That's Polfus' forteā"handling people and situations with a deft touch that calms rather than agitates, resolves rather than escalates.
Making his presence felt
Not that most people are going to escalate around somebody his size. At 6-foot-4 and 220-230 pounds, the former tactical cop clearly has the potential to be as forceful as required. (Always a fitness buff, over the years, Polfus was a 265-pound weightlifter in his prime. Now in his early 50s, he's focused on more cardiovascular fitness, and weighs in at a healthier 220 plus.)
He readily acknowledges his size makes confrontation less likely.
"Most people can tell I'm a police officer just by looking at me, so I don't have to get aggressive," he said.
That's fine for a man who prefers to be a friendly and approachable, utilizing conversation and persuasion, not intimidation.
That, said Police Chief Rick Tanksley, stems from Polfus' confidence in himself.
"If you're confident in your abilities, you don't have to flex your muscles," said Tanksley.
Val Camilletti has been running her legendary record store on South Boulevard longer than Polfus has been a cop. Noting that police officers have not always been folks that she necessarily looked up to, Camellitti said that Oak Park cops in general, and Polfus in particular, are the best of their breed. "He just has that salt-of-the earth, West Side, blue-collar ethnic sensibility," said Camilletti. "He's a true gentleman."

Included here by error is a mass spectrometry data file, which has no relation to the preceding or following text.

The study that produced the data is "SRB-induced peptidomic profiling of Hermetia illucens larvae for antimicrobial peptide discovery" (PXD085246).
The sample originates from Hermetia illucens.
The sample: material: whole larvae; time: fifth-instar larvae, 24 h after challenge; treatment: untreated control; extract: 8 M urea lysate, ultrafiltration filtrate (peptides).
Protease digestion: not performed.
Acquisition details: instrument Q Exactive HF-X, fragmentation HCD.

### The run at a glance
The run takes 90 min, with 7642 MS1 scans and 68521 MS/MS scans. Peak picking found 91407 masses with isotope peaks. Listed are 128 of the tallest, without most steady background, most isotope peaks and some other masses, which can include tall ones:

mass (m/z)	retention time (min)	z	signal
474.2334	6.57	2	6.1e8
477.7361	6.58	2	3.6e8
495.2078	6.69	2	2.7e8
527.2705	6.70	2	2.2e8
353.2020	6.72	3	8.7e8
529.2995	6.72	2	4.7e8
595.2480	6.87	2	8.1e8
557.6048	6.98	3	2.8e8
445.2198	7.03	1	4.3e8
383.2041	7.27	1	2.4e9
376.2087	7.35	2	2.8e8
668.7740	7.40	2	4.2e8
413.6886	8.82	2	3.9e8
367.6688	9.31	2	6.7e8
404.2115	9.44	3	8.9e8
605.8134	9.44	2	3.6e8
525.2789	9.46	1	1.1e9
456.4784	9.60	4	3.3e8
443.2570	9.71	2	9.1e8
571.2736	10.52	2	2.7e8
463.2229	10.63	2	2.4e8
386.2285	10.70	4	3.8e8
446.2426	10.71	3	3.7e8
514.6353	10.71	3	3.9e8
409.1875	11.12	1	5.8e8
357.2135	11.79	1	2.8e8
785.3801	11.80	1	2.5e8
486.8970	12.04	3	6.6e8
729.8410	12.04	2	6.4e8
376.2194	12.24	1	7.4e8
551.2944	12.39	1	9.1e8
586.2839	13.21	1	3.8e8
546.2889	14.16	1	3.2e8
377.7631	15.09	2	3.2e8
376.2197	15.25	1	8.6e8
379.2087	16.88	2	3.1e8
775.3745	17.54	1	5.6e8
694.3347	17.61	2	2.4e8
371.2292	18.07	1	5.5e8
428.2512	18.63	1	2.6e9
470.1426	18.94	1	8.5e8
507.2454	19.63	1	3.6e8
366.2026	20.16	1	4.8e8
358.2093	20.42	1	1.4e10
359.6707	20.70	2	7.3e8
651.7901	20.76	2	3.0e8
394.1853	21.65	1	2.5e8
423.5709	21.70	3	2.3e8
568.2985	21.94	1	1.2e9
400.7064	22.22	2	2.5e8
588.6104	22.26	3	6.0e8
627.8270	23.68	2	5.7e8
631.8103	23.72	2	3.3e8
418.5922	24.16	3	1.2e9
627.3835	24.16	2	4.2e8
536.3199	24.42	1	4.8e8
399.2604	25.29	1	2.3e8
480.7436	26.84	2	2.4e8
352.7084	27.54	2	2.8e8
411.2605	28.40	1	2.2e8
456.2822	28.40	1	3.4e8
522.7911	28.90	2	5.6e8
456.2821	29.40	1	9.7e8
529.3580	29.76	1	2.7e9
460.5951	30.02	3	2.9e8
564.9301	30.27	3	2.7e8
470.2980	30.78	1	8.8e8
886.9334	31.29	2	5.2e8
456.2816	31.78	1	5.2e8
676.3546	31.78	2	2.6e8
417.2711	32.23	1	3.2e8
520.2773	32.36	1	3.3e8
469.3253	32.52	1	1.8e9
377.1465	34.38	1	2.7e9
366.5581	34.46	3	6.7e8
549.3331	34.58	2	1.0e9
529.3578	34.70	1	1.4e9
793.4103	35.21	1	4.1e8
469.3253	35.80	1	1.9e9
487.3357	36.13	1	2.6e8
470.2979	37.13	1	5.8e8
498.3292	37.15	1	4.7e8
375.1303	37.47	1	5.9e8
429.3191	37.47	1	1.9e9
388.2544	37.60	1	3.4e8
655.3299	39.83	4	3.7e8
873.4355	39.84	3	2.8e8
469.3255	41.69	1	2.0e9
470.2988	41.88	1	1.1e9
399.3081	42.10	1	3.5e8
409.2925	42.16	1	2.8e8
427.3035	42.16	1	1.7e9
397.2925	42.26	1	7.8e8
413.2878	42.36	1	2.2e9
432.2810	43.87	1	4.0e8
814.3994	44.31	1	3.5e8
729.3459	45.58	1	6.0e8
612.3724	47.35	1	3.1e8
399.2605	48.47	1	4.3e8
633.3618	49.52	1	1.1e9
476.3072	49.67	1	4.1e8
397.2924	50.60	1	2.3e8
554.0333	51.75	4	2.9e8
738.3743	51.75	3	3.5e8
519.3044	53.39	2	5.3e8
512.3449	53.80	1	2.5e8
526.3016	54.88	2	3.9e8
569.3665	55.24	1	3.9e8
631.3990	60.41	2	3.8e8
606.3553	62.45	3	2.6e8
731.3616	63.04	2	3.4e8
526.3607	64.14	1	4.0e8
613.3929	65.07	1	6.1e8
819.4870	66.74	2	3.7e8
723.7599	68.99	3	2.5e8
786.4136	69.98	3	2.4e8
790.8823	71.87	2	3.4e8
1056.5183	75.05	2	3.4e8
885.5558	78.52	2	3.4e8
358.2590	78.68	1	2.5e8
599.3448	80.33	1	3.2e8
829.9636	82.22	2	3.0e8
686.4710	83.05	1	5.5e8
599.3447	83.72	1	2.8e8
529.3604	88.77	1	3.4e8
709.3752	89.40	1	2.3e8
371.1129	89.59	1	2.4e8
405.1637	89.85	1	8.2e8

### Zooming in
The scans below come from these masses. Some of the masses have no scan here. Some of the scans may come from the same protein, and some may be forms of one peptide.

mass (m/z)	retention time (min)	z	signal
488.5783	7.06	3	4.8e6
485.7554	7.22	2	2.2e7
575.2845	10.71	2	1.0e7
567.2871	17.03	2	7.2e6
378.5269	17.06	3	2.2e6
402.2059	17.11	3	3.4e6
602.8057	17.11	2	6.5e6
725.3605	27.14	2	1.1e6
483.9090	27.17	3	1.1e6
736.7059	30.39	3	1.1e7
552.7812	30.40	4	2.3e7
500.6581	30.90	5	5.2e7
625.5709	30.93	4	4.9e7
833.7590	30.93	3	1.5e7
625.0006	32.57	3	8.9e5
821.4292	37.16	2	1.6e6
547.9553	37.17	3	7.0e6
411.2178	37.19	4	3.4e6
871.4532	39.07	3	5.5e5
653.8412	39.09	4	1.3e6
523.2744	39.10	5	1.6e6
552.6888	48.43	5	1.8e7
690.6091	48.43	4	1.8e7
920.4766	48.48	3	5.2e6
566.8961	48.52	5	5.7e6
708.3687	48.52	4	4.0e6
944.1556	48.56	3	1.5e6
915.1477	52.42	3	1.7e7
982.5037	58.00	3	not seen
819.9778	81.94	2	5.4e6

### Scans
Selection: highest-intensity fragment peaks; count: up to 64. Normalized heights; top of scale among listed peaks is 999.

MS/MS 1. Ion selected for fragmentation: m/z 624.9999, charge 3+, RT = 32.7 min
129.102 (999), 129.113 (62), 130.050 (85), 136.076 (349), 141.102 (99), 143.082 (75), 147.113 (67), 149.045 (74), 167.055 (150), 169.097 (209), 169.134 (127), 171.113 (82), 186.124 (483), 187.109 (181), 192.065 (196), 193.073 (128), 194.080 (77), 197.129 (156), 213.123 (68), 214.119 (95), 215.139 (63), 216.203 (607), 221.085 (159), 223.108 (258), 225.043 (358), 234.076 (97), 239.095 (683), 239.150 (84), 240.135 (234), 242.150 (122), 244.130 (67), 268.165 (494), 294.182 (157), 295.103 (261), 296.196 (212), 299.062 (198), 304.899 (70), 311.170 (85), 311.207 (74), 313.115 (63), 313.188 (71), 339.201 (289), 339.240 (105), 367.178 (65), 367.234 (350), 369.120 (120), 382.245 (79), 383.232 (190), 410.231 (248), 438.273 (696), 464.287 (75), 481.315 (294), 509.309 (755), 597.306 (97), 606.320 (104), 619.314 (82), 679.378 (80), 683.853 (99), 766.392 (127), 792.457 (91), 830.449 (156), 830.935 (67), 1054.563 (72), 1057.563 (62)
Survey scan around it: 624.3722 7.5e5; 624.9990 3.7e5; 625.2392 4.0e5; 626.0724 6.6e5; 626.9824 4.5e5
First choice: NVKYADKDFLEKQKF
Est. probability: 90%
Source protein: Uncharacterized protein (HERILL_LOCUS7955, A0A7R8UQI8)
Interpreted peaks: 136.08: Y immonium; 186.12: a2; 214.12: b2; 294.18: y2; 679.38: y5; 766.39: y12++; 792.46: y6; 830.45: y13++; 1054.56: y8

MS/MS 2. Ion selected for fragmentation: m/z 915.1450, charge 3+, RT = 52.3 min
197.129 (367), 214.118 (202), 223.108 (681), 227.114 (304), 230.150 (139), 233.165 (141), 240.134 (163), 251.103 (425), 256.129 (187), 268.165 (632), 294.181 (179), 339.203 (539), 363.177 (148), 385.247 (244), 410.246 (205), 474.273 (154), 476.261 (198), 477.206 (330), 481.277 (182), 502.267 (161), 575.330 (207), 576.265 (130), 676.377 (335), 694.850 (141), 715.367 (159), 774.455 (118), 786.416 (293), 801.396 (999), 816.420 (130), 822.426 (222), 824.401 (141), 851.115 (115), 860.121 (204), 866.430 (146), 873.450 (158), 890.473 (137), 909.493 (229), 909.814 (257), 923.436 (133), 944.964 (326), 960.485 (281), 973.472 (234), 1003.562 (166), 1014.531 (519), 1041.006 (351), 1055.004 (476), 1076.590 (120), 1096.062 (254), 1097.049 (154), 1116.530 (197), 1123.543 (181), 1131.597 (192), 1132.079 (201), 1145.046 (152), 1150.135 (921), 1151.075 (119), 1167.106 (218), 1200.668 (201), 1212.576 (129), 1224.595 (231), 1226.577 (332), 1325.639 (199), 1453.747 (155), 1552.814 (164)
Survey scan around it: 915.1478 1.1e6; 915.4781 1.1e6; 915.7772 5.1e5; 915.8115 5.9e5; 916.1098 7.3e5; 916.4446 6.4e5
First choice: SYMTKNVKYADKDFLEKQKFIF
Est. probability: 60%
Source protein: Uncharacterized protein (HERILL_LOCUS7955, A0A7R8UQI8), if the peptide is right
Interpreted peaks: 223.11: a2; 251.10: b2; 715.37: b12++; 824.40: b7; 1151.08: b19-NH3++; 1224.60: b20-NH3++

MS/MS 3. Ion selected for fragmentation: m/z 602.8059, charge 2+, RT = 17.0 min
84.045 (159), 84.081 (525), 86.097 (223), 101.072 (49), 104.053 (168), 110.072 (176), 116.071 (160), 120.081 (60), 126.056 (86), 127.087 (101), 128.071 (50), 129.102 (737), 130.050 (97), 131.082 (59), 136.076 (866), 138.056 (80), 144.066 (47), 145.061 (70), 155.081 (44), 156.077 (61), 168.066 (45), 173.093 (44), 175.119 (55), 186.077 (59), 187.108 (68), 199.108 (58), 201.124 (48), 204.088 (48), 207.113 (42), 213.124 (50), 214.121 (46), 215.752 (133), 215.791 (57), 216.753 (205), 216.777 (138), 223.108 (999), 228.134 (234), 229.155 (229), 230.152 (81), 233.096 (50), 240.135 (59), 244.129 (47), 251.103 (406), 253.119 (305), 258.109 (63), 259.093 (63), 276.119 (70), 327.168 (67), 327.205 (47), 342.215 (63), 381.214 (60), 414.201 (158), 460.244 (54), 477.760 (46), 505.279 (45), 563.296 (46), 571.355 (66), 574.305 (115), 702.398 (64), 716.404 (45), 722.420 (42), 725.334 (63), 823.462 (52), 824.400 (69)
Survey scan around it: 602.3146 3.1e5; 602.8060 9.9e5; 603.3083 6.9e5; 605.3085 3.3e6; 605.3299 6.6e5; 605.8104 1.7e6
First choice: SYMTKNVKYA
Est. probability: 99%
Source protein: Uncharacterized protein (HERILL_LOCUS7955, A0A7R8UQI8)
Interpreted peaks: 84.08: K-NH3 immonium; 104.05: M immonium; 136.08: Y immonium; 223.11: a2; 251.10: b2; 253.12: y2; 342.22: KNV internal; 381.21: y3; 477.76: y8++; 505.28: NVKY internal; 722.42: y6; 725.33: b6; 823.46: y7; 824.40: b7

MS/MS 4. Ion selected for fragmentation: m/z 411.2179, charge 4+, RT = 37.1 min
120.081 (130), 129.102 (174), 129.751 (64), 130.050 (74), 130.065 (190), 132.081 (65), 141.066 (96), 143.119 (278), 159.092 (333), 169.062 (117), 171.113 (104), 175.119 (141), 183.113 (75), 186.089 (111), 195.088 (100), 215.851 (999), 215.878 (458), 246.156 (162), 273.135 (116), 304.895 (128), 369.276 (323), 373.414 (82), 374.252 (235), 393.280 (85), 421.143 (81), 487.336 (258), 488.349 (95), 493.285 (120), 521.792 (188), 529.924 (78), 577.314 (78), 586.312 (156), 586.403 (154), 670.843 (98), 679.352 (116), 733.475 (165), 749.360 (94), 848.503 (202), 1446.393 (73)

Camilletti laughed as she recalled recently how Polfus likes to try and stump her on songs he recalls from his youth, mainly tunes by such Chicago '60s bands as the Ides of March, the Buckinghams and the New Colony Six.
"He's always trying to find some song he thinks it will be impossible to find," she said. "And then I find it in like a minute," she added.
As important as the police protection he provides, Camilletti and others also value the connection Polfus provides the merchants in the area.
"He's a touchstone when something happens," she said, noting that Polfus acts as a convenient and knowledgeable bridge for her to other merchants.
Not only does everyone know Polfus, he knows everyone.
"If you're walking around here for more than two days, he's going to know you," said Jacobs. "He has an encyclopedic knowledge of people, and he likes them all."
A versatile cop
The literary stereotype of the beat cop is a guy who can't do much else in law enforcement. Polfus' superiors in the Oak Park department say nothing could be further from the truth.
All three of Oak Park's top veteran cops agree that Polfus could have done any number of other policing tasks well. After starting in patrol, he became a member of Oak Park's old East Village unit, the force's first tactical unit. After additional service as a general tactical officer, Polfus joined the department's Crime Intervention Team, earning state certification in dealing with mentally challenged individuals.